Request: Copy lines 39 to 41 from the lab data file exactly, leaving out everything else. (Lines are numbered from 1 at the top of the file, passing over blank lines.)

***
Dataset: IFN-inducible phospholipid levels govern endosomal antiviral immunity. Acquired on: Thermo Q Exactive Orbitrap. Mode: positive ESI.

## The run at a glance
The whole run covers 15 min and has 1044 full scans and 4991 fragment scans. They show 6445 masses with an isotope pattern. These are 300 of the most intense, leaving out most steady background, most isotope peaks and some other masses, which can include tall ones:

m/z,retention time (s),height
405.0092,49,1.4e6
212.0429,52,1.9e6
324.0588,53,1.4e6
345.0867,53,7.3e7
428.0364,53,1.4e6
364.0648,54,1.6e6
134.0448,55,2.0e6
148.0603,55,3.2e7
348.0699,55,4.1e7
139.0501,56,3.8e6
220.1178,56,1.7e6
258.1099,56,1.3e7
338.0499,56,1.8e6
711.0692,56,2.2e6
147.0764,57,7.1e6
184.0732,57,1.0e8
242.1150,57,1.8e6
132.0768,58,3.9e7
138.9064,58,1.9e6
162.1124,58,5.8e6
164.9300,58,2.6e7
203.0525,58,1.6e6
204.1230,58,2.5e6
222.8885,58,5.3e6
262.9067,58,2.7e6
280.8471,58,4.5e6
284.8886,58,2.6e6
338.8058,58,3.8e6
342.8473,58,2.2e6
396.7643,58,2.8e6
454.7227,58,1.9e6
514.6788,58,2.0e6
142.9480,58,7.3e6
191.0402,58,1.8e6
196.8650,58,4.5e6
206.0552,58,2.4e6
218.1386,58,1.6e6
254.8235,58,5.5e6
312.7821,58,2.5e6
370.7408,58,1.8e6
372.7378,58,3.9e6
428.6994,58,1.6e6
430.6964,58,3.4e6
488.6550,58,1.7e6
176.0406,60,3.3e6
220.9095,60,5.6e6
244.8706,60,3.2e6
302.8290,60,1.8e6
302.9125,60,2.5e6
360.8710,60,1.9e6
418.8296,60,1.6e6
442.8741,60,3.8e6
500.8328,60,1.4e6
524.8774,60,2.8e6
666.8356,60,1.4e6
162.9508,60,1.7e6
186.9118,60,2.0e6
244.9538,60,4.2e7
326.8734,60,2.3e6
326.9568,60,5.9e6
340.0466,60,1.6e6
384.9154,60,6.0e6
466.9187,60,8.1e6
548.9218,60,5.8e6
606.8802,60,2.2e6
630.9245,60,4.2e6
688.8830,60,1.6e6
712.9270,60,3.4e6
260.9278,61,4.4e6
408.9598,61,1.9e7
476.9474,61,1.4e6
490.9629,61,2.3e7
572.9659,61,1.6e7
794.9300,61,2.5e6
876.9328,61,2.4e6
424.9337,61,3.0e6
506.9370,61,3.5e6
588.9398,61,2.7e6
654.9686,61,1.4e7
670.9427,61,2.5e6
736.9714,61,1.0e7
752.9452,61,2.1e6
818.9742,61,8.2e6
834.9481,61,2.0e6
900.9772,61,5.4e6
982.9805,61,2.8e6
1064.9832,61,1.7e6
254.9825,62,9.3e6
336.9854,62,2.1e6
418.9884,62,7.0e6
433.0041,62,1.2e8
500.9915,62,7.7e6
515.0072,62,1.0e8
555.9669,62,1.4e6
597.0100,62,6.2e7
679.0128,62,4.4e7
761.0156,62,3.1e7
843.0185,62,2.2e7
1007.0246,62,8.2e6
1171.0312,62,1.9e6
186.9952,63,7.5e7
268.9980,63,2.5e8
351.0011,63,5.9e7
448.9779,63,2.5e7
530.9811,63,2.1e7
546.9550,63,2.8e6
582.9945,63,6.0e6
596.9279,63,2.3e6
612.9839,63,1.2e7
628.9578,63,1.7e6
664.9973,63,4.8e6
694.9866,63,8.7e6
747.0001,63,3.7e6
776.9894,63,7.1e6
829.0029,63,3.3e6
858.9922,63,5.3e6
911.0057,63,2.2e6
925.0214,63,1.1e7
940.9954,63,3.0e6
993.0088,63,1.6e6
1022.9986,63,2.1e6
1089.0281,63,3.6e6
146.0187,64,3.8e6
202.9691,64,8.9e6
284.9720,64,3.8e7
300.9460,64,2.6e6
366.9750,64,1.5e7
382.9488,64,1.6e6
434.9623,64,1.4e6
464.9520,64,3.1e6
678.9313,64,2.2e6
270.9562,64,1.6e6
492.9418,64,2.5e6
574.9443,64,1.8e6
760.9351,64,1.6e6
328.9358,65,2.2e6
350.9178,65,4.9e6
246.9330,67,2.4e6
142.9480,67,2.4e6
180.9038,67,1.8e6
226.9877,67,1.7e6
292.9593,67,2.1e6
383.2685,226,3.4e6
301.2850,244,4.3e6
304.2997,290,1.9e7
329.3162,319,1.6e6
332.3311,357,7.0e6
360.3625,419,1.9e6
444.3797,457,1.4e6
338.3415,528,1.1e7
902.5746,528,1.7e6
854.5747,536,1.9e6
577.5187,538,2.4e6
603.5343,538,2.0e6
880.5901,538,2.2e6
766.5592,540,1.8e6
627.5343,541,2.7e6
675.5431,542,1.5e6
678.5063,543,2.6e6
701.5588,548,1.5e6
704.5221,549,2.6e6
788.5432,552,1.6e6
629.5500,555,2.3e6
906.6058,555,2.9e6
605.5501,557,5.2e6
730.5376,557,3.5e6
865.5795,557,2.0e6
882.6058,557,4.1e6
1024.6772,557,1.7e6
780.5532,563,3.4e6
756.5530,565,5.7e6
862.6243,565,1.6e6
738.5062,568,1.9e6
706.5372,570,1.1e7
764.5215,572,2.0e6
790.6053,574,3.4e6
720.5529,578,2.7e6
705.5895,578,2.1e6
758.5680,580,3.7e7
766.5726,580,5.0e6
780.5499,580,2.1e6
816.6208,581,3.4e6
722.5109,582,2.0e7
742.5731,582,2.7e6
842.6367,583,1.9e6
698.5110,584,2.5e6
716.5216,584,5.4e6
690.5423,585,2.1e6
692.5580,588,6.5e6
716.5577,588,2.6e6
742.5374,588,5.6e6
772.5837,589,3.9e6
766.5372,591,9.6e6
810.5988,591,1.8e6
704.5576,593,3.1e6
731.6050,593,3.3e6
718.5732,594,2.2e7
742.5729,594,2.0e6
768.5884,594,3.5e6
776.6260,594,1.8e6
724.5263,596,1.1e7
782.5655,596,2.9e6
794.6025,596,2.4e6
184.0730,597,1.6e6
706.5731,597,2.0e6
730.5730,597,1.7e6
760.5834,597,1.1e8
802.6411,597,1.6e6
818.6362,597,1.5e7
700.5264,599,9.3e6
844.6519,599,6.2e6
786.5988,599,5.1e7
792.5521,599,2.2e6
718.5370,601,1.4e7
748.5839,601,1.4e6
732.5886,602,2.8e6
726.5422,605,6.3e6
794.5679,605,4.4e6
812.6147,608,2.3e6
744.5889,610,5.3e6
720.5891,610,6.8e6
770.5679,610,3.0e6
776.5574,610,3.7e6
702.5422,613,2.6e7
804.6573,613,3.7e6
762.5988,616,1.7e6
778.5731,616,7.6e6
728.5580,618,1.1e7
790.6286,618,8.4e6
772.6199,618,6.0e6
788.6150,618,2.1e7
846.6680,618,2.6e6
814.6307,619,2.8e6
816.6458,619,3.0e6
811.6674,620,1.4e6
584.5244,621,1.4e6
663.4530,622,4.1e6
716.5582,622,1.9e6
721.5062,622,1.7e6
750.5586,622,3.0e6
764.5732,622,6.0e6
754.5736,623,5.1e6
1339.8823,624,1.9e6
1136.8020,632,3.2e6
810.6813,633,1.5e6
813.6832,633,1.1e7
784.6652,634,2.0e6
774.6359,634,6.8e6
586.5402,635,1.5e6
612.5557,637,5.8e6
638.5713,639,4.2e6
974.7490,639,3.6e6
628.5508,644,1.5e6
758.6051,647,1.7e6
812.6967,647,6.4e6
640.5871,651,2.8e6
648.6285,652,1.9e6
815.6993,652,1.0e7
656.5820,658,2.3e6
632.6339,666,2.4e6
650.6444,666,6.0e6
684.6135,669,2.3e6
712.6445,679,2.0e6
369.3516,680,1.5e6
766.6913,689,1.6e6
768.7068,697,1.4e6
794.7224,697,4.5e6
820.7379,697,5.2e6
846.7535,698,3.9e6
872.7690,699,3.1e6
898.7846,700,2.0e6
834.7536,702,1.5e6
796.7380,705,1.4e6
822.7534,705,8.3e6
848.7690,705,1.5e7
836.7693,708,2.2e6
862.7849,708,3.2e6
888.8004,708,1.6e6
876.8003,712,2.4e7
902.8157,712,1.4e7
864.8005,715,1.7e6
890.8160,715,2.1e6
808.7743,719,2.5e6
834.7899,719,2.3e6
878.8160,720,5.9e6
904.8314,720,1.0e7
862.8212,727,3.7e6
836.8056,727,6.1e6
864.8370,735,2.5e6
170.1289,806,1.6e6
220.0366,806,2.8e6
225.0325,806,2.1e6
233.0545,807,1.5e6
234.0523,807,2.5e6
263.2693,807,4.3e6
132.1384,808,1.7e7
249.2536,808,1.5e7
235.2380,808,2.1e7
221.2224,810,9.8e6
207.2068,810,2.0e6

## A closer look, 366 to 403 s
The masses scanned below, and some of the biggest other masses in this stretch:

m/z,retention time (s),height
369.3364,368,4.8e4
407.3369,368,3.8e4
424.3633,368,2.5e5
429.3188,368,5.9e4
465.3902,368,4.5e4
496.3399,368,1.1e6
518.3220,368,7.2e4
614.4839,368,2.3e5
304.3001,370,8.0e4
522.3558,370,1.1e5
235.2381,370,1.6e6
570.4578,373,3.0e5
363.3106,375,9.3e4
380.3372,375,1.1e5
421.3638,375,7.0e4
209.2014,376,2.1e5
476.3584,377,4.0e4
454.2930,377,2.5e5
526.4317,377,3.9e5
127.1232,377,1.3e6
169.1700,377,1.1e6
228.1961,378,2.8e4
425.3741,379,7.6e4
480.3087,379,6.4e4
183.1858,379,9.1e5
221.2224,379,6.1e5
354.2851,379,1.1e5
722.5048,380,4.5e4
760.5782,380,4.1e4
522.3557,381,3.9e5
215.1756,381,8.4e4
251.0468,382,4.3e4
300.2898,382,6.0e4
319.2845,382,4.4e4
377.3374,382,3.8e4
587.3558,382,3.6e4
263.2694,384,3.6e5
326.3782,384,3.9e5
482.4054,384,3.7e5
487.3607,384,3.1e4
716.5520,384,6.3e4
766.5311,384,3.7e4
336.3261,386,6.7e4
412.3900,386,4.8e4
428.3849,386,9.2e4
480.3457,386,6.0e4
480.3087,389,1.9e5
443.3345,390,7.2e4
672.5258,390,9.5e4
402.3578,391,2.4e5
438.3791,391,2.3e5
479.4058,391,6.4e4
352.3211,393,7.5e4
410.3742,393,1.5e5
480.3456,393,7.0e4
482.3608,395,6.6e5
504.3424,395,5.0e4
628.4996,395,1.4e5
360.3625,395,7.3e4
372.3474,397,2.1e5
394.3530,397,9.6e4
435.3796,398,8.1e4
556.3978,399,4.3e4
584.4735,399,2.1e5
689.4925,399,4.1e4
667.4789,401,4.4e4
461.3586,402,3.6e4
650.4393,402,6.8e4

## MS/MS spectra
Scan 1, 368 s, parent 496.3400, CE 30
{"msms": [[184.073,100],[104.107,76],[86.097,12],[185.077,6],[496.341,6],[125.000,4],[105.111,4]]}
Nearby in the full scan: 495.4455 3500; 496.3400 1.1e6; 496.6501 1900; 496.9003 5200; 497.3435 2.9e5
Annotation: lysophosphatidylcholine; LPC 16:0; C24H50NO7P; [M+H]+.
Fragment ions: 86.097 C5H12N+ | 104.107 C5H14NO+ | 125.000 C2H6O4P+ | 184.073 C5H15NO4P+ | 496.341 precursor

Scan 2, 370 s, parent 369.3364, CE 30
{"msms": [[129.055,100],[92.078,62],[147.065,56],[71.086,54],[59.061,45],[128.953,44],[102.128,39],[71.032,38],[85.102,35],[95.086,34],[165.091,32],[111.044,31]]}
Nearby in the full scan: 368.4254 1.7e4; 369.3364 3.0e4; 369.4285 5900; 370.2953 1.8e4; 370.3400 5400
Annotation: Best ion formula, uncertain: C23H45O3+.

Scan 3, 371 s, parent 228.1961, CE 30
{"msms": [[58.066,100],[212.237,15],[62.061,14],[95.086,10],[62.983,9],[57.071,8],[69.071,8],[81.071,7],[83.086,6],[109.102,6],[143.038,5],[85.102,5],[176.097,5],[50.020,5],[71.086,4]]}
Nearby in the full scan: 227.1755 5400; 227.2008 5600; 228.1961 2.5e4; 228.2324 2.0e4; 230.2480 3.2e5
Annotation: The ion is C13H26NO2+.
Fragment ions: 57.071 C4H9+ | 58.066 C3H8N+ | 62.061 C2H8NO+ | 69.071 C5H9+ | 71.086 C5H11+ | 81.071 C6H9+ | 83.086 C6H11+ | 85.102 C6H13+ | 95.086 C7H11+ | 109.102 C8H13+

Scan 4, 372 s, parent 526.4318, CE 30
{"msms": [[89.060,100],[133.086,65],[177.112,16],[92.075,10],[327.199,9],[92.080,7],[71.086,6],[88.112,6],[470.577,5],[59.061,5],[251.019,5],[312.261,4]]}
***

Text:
196.8650,58,4.5e6
206.0552,58,2.4e6
218.1386,58,1.6e6